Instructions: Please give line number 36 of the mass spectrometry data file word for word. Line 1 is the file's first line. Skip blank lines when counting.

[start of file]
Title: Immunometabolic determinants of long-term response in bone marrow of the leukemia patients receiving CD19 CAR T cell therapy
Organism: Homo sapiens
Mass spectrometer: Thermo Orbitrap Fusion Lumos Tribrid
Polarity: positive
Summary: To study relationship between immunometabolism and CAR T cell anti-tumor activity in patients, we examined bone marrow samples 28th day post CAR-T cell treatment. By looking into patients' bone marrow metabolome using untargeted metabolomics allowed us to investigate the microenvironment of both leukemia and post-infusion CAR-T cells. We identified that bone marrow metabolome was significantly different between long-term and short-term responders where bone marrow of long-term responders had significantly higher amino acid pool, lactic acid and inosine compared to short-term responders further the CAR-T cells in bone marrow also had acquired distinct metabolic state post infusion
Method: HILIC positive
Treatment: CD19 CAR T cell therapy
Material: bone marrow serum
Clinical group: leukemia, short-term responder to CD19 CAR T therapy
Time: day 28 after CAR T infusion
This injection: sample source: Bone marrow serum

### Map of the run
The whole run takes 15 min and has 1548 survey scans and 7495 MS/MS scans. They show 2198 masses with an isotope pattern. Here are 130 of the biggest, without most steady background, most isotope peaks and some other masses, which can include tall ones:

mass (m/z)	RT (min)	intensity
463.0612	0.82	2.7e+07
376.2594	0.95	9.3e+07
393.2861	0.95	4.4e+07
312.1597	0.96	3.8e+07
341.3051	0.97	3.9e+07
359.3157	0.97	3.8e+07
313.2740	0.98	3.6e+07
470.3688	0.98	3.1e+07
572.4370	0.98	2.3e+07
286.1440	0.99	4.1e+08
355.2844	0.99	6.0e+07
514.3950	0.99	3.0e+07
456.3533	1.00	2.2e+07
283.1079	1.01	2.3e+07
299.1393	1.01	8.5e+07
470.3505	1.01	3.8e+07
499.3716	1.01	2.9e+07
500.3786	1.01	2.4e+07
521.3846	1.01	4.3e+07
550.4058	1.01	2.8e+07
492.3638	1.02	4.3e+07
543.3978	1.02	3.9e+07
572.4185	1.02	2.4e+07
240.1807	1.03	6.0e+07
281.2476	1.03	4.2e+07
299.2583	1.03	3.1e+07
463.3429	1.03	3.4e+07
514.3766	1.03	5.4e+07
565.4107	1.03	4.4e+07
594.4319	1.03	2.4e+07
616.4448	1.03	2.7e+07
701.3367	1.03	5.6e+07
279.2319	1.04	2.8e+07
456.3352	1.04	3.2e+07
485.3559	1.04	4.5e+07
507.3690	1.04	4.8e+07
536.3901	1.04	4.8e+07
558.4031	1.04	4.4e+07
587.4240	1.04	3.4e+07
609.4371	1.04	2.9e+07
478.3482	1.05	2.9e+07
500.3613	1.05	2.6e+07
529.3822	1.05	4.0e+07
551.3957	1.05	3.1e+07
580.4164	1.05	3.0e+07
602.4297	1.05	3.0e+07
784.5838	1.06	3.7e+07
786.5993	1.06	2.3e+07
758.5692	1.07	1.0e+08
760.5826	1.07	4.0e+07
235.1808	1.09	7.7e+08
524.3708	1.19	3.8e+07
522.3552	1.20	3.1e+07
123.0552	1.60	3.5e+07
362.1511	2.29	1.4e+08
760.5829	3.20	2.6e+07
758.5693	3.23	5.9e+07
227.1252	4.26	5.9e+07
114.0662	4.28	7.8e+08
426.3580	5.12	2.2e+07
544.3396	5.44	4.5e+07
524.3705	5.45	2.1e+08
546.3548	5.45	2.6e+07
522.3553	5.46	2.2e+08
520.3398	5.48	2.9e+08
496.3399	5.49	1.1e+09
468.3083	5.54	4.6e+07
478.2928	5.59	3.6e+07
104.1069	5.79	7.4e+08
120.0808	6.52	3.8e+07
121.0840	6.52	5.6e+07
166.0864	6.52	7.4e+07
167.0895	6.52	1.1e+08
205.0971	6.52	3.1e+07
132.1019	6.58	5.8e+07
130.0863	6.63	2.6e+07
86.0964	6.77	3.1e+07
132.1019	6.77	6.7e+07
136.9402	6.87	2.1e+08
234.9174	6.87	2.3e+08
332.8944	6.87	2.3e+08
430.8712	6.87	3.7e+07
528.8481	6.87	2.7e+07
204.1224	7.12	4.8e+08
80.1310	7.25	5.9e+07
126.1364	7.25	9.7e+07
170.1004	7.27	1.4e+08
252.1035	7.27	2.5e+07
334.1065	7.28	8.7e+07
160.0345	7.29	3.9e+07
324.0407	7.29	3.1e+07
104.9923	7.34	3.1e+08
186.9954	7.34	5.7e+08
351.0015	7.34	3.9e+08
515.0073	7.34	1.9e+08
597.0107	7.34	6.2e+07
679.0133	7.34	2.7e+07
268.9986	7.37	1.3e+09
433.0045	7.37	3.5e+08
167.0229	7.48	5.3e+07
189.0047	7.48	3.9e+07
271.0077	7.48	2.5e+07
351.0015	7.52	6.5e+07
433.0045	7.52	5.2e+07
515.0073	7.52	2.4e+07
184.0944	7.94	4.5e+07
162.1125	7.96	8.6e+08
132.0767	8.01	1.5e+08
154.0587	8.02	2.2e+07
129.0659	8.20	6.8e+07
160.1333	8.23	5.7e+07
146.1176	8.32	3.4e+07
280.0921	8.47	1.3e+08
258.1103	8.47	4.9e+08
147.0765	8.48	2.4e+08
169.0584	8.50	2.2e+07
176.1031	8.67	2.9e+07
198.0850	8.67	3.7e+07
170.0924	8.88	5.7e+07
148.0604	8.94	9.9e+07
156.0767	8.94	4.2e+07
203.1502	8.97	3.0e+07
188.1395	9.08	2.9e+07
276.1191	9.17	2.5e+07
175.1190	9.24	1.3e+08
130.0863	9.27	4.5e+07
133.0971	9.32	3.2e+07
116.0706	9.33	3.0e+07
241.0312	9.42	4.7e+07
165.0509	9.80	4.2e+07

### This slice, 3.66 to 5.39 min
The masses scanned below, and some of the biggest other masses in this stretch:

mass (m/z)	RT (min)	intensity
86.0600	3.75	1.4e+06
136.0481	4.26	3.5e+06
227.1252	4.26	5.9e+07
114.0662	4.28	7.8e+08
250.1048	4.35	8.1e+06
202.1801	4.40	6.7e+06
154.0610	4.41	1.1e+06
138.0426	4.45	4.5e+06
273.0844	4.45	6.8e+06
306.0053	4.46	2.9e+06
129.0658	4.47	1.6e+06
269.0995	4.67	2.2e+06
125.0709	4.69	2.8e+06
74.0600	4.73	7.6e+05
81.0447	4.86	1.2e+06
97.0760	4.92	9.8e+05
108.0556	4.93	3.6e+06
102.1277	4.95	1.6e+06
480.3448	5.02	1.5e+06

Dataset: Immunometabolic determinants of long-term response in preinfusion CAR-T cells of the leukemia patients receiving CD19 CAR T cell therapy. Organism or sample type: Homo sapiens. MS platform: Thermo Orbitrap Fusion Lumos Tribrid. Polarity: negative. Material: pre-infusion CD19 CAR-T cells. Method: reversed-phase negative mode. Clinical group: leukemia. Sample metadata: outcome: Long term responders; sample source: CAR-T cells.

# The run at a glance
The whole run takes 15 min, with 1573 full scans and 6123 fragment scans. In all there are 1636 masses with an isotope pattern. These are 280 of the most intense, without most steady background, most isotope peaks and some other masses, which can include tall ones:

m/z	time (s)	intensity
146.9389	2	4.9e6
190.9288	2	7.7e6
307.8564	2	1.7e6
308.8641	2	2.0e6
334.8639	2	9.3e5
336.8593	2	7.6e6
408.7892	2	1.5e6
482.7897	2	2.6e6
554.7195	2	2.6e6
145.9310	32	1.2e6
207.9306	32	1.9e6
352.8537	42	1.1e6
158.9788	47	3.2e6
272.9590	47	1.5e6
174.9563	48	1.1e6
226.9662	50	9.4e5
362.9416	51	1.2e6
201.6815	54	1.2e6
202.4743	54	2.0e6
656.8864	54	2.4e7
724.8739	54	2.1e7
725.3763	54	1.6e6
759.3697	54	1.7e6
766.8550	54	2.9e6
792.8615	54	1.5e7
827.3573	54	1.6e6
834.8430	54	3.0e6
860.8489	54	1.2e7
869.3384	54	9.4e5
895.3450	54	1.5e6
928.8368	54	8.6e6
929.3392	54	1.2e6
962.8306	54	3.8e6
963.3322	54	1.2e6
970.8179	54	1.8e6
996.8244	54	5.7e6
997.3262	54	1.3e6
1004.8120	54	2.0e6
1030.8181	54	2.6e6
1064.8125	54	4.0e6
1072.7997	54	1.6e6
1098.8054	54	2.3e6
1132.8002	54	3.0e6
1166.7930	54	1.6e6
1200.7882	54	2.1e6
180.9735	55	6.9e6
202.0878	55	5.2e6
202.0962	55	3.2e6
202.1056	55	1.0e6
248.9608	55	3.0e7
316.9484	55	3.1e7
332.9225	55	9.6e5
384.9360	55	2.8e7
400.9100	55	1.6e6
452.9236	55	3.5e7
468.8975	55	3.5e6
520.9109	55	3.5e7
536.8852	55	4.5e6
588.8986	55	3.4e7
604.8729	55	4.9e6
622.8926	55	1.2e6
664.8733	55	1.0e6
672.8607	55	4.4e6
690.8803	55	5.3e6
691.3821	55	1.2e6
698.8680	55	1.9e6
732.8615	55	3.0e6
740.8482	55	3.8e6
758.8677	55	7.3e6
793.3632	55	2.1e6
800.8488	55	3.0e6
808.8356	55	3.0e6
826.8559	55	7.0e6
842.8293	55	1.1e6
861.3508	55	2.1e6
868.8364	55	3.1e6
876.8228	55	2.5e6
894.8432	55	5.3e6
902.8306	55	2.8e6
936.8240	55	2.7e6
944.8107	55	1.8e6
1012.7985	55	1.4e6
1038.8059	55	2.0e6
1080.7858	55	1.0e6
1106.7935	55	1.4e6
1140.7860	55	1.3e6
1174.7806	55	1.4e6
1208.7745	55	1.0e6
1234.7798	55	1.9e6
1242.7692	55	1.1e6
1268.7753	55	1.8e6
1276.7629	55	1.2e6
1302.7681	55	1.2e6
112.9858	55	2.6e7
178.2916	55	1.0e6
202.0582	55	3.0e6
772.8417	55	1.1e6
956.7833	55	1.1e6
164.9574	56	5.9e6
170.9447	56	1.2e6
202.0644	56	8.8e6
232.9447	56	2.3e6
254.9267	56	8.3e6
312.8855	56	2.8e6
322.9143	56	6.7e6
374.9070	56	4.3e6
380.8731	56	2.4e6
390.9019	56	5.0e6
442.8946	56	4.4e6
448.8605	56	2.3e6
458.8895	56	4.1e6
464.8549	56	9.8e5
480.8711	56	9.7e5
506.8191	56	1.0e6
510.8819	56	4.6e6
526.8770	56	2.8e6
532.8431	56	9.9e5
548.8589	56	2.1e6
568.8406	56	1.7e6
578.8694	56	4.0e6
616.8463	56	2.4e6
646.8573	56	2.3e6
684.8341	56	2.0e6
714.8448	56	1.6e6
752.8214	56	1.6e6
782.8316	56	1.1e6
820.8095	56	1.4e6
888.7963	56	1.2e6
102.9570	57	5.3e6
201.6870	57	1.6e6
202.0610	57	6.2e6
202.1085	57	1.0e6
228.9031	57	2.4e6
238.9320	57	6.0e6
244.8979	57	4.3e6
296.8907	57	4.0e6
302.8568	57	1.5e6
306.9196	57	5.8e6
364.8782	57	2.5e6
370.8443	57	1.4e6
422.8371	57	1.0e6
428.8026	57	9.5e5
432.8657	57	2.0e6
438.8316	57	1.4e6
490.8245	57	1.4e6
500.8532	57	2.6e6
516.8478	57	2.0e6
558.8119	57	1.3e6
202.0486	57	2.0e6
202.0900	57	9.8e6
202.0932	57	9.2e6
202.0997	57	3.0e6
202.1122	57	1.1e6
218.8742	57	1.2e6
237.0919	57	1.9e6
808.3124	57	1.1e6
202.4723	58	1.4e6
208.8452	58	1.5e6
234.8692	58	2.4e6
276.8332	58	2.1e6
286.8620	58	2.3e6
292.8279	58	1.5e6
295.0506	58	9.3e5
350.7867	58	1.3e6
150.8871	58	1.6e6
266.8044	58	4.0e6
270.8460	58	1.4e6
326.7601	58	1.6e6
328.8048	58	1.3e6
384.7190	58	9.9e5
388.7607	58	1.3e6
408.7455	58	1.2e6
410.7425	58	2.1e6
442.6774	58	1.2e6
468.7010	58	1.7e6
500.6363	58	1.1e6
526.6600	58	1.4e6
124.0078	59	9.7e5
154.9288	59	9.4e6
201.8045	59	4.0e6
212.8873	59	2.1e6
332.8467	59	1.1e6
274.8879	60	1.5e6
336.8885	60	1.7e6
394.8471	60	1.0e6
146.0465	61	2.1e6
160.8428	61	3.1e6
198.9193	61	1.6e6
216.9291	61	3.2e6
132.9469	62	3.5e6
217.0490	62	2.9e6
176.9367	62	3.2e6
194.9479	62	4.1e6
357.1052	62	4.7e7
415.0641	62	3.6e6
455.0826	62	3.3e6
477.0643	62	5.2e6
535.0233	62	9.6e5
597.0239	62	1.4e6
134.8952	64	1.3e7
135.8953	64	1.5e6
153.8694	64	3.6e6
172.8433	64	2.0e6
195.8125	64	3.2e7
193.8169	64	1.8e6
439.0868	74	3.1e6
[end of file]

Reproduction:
543.3978	1.02	3.9e+07